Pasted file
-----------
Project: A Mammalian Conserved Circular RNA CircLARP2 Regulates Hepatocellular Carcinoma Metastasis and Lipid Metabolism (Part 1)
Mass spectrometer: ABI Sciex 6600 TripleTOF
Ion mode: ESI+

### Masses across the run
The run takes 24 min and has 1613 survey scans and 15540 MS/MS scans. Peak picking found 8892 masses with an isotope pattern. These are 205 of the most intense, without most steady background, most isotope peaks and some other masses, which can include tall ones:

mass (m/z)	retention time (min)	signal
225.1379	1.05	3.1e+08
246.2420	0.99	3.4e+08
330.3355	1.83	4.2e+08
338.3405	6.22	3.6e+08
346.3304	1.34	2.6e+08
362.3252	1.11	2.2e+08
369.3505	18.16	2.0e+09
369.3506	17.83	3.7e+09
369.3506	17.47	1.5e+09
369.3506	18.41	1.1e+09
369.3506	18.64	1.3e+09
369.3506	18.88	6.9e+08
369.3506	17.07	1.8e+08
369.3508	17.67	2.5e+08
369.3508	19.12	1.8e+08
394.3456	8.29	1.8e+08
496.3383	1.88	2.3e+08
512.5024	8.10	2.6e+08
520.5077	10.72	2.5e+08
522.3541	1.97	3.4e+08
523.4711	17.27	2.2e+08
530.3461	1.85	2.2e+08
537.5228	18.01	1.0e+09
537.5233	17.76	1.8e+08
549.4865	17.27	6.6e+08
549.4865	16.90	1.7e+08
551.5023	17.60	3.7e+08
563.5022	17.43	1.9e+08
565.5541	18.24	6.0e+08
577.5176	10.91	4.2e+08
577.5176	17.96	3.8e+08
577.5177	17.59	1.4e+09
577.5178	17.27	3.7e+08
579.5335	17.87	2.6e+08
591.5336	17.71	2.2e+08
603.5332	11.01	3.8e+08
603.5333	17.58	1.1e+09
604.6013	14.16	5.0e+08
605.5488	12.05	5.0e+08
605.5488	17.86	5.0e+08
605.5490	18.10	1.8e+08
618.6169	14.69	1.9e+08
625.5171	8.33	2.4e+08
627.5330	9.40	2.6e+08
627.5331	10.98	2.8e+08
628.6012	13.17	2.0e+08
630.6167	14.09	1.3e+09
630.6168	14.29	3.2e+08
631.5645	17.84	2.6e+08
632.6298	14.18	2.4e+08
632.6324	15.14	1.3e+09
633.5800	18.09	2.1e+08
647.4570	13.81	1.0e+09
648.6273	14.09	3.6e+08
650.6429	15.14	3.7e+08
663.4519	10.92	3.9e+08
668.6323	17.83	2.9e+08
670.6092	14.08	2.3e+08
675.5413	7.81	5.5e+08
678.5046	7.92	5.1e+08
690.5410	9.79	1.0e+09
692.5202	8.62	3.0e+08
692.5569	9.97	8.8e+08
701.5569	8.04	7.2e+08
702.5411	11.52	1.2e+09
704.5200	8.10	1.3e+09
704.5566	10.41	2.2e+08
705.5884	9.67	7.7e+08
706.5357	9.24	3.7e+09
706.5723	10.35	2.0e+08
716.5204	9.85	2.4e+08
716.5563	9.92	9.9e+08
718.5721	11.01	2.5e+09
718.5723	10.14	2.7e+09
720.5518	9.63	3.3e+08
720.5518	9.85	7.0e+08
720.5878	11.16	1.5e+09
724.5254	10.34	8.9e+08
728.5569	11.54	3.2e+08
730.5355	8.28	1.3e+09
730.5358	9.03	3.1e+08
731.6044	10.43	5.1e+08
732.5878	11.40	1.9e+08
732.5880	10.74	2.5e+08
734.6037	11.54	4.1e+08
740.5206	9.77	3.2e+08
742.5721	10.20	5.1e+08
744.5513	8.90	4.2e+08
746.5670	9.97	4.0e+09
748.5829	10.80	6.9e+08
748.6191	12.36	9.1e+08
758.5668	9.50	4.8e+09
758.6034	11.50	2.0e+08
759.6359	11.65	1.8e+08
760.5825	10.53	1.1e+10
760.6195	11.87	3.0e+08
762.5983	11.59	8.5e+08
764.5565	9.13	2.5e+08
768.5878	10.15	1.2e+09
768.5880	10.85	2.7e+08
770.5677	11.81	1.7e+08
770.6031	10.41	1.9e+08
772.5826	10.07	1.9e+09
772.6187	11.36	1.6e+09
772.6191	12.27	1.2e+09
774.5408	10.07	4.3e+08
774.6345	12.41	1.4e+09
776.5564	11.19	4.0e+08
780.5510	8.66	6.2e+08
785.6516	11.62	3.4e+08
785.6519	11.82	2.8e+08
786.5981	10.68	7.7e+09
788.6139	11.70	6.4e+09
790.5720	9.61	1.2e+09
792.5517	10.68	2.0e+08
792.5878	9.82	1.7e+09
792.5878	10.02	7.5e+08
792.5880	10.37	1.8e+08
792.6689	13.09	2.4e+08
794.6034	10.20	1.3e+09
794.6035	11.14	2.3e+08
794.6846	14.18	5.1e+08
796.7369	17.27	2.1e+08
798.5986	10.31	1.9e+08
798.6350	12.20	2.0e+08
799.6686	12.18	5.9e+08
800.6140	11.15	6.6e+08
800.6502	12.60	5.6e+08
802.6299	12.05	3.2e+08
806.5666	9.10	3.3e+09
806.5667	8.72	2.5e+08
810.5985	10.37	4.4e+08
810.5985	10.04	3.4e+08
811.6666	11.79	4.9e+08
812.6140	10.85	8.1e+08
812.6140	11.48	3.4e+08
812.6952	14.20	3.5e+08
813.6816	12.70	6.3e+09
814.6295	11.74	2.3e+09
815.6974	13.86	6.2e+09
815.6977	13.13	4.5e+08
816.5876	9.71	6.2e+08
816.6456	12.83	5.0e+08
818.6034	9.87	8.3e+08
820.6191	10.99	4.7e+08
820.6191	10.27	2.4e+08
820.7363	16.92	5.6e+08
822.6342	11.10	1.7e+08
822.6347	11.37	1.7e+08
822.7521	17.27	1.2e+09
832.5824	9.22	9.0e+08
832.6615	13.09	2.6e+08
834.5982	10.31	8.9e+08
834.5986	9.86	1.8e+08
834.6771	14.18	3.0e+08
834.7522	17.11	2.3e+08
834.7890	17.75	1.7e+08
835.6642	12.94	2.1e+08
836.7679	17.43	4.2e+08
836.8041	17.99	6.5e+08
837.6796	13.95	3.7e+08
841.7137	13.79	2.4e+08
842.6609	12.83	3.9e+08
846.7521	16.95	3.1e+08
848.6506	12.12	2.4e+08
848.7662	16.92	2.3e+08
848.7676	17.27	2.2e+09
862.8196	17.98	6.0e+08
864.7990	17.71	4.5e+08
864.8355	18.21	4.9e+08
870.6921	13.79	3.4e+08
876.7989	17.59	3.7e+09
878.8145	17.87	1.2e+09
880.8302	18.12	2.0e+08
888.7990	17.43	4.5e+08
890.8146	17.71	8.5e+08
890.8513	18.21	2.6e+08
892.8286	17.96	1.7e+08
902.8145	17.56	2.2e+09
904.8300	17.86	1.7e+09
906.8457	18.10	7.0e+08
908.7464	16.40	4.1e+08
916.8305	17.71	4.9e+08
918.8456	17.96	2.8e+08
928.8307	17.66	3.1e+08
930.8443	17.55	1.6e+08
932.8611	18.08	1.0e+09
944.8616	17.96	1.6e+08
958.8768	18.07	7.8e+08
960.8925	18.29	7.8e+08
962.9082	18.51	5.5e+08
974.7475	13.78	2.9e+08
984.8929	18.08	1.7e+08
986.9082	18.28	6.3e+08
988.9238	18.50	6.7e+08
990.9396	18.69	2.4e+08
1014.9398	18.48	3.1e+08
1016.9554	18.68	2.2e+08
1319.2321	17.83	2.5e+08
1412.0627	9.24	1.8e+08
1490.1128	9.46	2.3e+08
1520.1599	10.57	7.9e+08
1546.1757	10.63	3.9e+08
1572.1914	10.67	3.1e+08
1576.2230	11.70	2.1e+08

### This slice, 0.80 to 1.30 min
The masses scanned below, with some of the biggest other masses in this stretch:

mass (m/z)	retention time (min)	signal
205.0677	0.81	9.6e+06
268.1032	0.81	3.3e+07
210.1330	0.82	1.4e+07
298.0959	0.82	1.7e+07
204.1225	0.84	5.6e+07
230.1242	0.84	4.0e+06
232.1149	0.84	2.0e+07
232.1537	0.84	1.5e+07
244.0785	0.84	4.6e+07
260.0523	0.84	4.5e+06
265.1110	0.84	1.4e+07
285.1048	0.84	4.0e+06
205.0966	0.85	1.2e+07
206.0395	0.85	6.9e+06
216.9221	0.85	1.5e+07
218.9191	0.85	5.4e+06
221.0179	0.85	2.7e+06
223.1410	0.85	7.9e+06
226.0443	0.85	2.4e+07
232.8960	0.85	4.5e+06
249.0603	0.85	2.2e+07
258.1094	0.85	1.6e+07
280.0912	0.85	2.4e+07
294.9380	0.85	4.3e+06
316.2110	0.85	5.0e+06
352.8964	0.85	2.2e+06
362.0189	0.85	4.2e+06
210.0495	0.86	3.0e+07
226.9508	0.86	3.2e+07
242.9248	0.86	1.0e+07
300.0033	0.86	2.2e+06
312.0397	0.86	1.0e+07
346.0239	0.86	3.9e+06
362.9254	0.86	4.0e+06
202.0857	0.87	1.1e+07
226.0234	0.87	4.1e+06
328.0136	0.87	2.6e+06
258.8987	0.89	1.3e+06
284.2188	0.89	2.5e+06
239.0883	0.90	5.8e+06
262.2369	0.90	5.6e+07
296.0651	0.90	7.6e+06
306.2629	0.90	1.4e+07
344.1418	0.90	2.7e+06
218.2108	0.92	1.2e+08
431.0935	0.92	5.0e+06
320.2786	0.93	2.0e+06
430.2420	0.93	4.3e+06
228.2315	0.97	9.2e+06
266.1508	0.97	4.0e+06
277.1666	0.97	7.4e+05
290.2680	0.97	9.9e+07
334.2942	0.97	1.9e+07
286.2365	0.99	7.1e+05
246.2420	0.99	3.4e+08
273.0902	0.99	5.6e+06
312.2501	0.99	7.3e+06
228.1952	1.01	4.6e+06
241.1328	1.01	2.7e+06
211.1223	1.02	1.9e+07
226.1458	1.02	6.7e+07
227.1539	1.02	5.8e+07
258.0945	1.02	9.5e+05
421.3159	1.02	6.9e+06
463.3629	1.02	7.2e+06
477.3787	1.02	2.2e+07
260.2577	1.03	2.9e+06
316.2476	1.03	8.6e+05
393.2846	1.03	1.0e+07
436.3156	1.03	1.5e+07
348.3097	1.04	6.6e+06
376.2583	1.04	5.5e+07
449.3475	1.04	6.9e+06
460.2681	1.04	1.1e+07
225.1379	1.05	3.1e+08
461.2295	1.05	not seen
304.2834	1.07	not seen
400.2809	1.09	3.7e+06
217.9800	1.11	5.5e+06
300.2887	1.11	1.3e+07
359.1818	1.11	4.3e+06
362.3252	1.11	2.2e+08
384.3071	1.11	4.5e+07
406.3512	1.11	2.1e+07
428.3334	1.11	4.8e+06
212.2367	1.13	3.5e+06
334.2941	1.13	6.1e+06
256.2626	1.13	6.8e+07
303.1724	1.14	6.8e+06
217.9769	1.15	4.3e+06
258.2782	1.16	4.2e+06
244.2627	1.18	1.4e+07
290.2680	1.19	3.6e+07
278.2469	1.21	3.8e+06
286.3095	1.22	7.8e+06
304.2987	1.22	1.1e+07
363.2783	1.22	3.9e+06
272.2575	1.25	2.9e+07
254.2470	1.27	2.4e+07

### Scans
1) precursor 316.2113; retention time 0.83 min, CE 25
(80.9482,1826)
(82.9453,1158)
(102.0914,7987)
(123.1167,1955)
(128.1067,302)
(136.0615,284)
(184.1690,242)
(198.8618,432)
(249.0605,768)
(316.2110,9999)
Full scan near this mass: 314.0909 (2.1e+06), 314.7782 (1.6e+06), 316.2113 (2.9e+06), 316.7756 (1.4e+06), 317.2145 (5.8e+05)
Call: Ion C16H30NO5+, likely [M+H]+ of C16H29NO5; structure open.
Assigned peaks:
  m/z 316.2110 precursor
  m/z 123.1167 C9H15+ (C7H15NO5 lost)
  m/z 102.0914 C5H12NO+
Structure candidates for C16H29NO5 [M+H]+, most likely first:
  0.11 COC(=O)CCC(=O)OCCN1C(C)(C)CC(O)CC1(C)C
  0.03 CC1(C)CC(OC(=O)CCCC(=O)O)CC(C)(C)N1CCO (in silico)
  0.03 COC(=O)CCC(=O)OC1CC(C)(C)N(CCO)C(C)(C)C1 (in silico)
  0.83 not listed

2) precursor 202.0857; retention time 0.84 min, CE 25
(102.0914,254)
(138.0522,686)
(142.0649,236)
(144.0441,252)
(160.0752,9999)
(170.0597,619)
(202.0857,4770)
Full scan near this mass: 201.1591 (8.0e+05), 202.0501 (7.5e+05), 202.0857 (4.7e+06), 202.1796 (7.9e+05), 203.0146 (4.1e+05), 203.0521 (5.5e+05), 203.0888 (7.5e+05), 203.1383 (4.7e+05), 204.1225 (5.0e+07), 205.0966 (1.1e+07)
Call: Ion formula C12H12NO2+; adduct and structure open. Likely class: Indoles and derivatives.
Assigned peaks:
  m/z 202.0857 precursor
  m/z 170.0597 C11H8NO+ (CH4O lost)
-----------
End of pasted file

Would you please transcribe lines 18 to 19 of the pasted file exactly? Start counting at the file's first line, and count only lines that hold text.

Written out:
369.3506	18.88	6.9e+08
369.3506	17.07	1.8e+08